Wi-Fi and apps
Connecting to the Wi-Fi Podz is pretty straightforward: turn on the device and the Wi-Fi Podz, go to the Wi-Fi settings on your smartphone or tablet, select the Podz as your network, put in a password, and you're done.
There are apps available for iOS and Android, and with them you can view battery level (important because the camera won't warn you until it drops below 29 percent), change camera settings, view and download recordings or photos, and remotely start and stop recordings as well as get a live view before you start recording so you can set up your shot. Neither app is much to look at, but they both worked well enough on the iPhone 5S and Galaxy S4 I used for testing.
Out of the box the camera is set to record at either 1080p at 30 frames per second or 720p at 60fps; the back of the camera has a switch for picking the one you want to use.
The Air Pro 2 maxed out at a recording resolution of 1080p at 30fps with a bit rate around 12Mbps. The Pro 3 can do full HD at 30fps or 60fps and 720p at 120fps, 60fps, or 30fps at up to about 22Mbps. When recording at 1080p or 720p at 30fps, the camera will record a secondary thumbnail video at 432x240-pixel resolution (WQVGA), which makes for faster playback and uploading from mobile devices (frame rates are 15fps for 1080p and 30fps for 720p). Also, if you use the app to start a recording, it will only record at 1080p30 or 720p30, depending on what the resolution switch on the camera is set to.
Similarly, the camera's auto-rotation feature, which rights the picture if you start recording with the camera upside down, only works when recording at 1080p at 30fps, 720p at 60fps, or 720p at 30fps.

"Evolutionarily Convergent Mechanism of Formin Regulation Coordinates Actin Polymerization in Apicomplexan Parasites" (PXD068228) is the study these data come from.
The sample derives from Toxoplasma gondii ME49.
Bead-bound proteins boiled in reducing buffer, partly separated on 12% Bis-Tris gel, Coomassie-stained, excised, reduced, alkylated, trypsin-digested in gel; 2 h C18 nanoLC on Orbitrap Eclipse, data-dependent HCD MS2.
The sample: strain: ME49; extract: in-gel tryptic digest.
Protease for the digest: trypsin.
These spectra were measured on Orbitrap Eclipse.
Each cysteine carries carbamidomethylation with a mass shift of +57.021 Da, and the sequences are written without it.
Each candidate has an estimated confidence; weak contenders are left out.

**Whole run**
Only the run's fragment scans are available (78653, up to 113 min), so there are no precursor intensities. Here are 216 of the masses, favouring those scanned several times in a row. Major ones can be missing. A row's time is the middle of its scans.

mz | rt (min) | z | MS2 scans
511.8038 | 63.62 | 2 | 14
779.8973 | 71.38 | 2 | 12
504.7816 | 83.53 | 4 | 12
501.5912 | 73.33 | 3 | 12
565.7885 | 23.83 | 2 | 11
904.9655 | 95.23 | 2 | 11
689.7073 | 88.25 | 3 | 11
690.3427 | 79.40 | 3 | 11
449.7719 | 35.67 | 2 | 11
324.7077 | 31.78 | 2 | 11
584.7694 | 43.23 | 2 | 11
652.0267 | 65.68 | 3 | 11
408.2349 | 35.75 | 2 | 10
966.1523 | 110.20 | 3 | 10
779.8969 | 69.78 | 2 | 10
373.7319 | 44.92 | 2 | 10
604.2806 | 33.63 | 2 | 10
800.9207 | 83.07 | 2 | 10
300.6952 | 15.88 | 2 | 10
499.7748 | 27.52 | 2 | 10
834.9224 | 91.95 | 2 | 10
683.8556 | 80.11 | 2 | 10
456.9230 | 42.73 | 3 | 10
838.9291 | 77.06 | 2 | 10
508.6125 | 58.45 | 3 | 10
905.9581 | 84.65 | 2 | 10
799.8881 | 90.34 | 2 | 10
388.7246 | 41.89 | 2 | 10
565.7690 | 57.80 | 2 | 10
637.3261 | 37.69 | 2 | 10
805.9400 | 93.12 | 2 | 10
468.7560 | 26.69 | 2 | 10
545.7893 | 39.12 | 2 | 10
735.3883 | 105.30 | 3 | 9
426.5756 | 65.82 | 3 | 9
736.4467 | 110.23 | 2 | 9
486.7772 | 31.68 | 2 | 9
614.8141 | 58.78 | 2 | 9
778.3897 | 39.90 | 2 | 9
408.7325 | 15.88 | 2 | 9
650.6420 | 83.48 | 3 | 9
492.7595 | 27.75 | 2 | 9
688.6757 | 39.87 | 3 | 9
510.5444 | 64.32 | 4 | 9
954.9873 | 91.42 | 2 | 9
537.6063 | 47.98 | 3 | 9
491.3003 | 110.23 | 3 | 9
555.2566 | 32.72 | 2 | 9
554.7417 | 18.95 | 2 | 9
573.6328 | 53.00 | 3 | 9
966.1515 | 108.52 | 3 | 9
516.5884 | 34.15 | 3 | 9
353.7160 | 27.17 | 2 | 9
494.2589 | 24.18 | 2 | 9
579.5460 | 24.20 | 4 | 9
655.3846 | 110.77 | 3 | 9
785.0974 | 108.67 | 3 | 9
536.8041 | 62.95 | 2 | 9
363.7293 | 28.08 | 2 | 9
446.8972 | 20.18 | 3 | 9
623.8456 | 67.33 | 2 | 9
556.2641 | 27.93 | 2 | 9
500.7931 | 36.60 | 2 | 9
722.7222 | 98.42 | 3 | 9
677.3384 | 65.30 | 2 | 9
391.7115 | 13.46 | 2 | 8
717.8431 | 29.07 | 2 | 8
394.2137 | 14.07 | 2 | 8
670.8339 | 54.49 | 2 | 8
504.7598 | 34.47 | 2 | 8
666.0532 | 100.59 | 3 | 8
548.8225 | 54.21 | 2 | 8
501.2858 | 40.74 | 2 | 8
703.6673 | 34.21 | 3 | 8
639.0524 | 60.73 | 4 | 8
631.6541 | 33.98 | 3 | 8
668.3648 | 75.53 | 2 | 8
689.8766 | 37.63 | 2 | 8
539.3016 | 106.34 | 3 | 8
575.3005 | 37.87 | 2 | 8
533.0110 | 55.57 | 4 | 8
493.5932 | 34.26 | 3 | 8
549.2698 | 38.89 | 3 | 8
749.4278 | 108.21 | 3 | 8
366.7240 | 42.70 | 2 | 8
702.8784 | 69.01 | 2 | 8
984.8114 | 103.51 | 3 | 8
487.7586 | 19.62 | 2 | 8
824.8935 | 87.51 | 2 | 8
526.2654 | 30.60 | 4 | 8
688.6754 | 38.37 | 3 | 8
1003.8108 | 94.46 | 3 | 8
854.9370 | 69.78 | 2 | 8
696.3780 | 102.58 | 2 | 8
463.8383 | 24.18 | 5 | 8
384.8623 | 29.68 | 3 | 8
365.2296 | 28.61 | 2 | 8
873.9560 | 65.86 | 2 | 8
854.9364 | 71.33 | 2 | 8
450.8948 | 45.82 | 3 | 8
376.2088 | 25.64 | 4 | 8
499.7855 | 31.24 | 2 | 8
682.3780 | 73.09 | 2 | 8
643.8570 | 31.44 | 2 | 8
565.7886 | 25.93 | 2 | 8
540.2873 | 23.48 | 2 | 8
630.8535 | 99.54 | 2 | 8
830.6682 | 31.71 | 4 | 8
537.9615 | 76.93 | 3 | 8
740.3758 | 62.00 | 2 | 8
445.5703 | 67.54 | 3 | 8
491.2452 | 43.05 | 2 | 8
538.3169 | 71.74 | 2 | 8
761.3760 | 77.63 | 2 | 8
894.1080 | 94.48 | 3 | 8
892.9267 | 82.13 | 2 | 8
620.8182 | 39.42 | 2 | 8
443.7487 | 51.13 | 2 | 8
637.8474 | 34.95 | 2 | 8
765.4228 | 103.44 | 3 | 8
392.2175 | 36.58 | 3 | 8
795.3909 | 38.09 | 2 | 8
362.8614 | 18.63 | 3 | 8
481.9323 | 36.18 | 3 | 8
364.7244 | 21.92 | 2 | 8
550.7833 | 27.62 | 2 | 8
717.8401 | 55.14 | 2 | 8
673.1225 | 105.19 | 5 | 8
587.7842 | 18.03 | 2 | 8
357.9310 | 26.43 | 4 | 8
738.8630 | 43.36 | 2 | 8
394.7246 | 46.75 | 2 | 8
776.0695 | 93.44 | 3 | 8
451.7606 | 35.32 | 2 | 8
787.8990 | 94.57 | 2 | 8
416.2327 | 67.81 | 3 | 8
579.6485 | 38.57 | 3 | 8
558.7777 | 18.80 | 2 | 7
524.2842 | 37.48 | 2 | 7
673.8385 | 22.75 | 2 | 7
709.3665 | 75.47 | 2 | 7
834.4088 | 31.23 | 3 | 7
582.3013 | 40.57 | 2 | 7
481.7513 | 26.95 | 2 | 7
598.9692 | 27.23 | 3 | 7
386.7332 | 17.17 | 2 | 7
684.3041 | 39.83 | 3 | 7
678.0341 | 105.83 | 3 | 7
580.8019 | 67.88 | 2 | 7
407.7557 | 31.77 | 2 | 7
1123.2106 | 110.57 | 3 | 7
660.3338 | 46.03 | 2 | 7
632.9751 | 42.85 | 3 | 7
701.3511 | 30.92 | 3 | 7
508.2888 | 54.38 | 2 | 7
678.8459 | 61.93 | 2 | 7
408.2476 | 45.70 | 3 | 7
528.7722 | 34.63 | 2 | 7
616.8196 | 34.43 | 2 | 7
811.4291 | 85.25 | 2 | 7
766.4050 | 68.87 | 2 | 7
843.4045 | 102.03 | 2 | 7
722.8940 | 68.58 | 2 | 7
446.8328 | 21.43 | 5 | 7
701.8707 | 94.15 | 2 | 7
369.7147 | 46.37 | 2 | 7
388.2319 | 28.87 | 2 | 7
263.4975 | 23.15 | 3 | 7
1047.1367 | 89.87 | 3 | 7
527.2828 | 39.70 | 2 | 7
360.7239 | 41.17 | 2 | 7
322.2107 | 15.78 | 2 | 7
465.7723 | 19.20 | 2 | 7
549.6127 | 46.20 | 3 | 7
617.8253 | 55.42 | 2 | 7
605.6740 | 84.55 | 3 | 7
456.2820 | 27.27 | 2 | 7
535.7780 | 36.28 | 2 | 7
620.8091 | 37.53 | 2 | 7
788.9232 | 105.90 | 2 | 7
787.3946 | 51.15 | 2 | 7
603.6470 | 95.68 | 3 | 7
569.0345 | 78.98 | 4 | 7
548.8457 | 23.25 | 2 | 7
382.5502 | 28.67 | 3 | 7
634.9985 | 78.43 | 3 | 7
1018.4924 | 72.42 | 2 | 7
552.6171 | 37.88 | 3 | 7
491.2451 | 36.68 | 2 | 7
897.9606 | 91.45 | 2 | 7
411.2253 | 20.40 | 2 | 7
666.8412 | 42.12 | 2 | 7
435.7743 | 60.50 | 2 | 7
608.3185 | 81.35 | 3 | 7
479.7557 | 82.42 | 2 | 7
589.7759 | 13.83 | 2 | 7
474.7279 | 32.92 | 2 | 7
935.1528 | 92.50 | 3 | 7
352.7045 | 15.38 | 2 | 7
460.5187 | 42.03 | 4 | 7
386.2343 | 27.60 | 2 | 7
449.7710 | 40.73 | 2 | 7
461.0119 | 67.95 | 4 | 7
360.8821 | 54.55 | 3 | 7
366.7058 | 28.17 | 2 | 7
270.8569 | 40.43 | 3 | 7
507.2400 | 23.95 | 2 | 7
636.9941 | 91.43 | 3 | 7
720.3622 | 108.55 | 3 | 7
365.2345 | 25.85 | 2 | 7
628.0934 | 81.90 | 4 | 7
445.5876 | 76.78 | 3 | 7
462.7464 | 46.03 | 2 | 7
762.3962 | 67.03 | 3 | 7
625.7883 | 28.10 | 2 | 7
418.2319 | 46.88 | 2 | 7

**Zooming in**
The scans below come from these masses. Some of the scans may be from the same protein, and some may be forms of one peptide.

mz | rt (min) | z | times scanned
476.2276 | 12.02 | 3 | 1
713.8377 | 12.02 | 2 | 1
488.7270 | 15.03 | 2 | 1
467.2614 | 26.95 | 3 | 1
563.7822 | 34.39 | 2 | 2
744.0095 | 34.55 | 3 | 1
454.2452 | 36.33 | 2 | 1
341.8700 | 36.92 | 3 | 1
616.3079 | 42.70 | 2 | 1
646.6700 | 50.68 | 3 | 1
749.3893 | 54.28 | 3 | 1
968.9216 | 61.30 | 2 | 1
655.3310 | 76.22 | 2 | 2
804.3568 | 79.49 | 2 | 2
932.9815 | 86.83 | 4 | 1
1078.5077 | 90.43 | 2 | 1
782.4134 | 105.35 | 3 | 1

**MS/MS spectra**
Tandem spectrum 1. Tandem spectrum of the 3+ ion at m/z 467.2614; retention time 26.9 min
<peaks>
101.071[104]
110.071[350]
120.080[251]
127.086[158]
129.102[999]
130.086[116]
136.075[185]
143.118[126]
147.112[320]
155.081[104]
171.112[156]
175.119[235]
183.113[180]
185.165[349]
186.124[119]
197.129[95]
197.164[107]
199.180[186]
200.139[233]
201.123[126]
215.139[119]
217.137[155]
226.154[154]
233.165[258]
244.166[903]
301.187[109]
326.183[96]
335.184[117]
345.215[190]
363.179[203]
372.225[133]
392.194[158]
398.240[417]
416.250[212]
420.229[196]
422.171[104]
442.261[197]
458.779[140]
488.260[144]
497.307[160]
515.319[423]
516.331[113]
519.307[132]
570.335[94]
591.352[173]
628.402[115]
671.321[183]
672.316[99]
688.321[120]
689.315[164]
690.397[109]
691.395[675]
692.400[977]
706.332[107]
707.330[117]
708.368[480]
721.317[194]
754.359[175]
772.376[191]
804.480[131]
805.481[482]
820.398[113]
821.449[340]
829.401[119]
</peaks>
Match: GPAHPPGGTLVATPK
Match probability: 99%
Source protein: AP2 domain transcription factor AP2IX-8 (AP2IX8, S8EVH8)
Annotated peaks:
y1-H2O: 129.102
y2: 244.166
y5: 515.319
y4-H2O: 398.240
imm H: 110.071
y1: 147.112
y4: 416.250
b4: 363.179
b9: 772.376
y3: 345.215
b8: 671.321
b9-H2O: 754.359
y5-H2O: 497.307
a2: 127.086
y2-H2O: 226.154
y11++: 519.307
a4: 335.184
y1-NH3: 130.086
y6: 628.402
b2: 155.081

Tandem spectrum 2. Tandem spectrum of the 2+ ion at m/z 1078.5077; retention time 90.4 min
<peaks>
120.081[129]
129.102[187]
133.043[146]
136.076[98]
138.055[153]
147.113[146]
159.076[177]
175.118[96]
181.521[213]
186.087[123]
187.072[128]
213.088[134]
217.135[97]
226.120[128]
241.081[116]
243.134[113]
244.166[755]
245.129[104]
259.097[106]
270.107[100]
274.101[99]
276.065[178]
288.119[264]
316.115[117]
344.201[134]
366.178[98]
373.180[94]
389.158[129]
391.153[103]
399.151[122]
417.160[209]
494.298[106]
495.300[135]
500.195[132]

In addition to the video, it'll capture 5- or 12-megapixel photos (they're in 4:3 aspect ratio, though, so you might want to do some cropping if you want to drop them in your videos). You can shoot them one at a time or as a 10-shot high-speed burst or as a time-lapse at intervals of 2, 5, 10, 30, or 60 seconds.
A desktop application is used for changing camera settings. Just connect to a Mac or Windows computer via USB and you launch the software directly from the camera's storage. Like the mobile app, it's not the prettiest interface, but it gets the job done.
The full-HD video from the Air Pro 3 is very good, but not a huge jump from the Air Pro 2. It's better, most notably in low light, but probably not reason enough alone to upgrade. Upgraders will benefit from the faster frame rates, on the other hand, for smoothing out video of fast-moving subjects as well as slow-motion clips.
Colors remain bright and pleasing and changes in exposure are handled smoothly and relatively quickly. If I had one complaint it's that scene just look soft when viewed at large screen sizes. It's something that might not be an issue for everyone, especially if you're considering this camera for Web videos. For viewing on smartphones and tablets or on a monitor at small sizes, the results are excellent.
With lots of shake, video looks a bit Jello-y, which is typical for the category, but it's not bad. Low-light videos don't seem as noisy as those from the Air Pro 2, though the noise reduction seems to be making scenes very soft.
The camera does have a built-in mono mic, but it's only really good enough for clearly capturing audio that's very close to the camera. For the best audio, you'll want to use an external mic.
I really liked the Air Pro 2 for its ease of use and video quality and those remain intact for the iOn Air Pro 3. The added frame rate options are appreciated as is the increased waterproofing. Unfortunately, using the 1080p60 and 720p120 settings do restrict a couple of the other camera features including auto-rotation and dual-stream capture. And they don't help battery life, that's for sure. Still, if you're looking for a camera to quickly strap on and go shoot, regardless of weather or location, it's an excellent choice.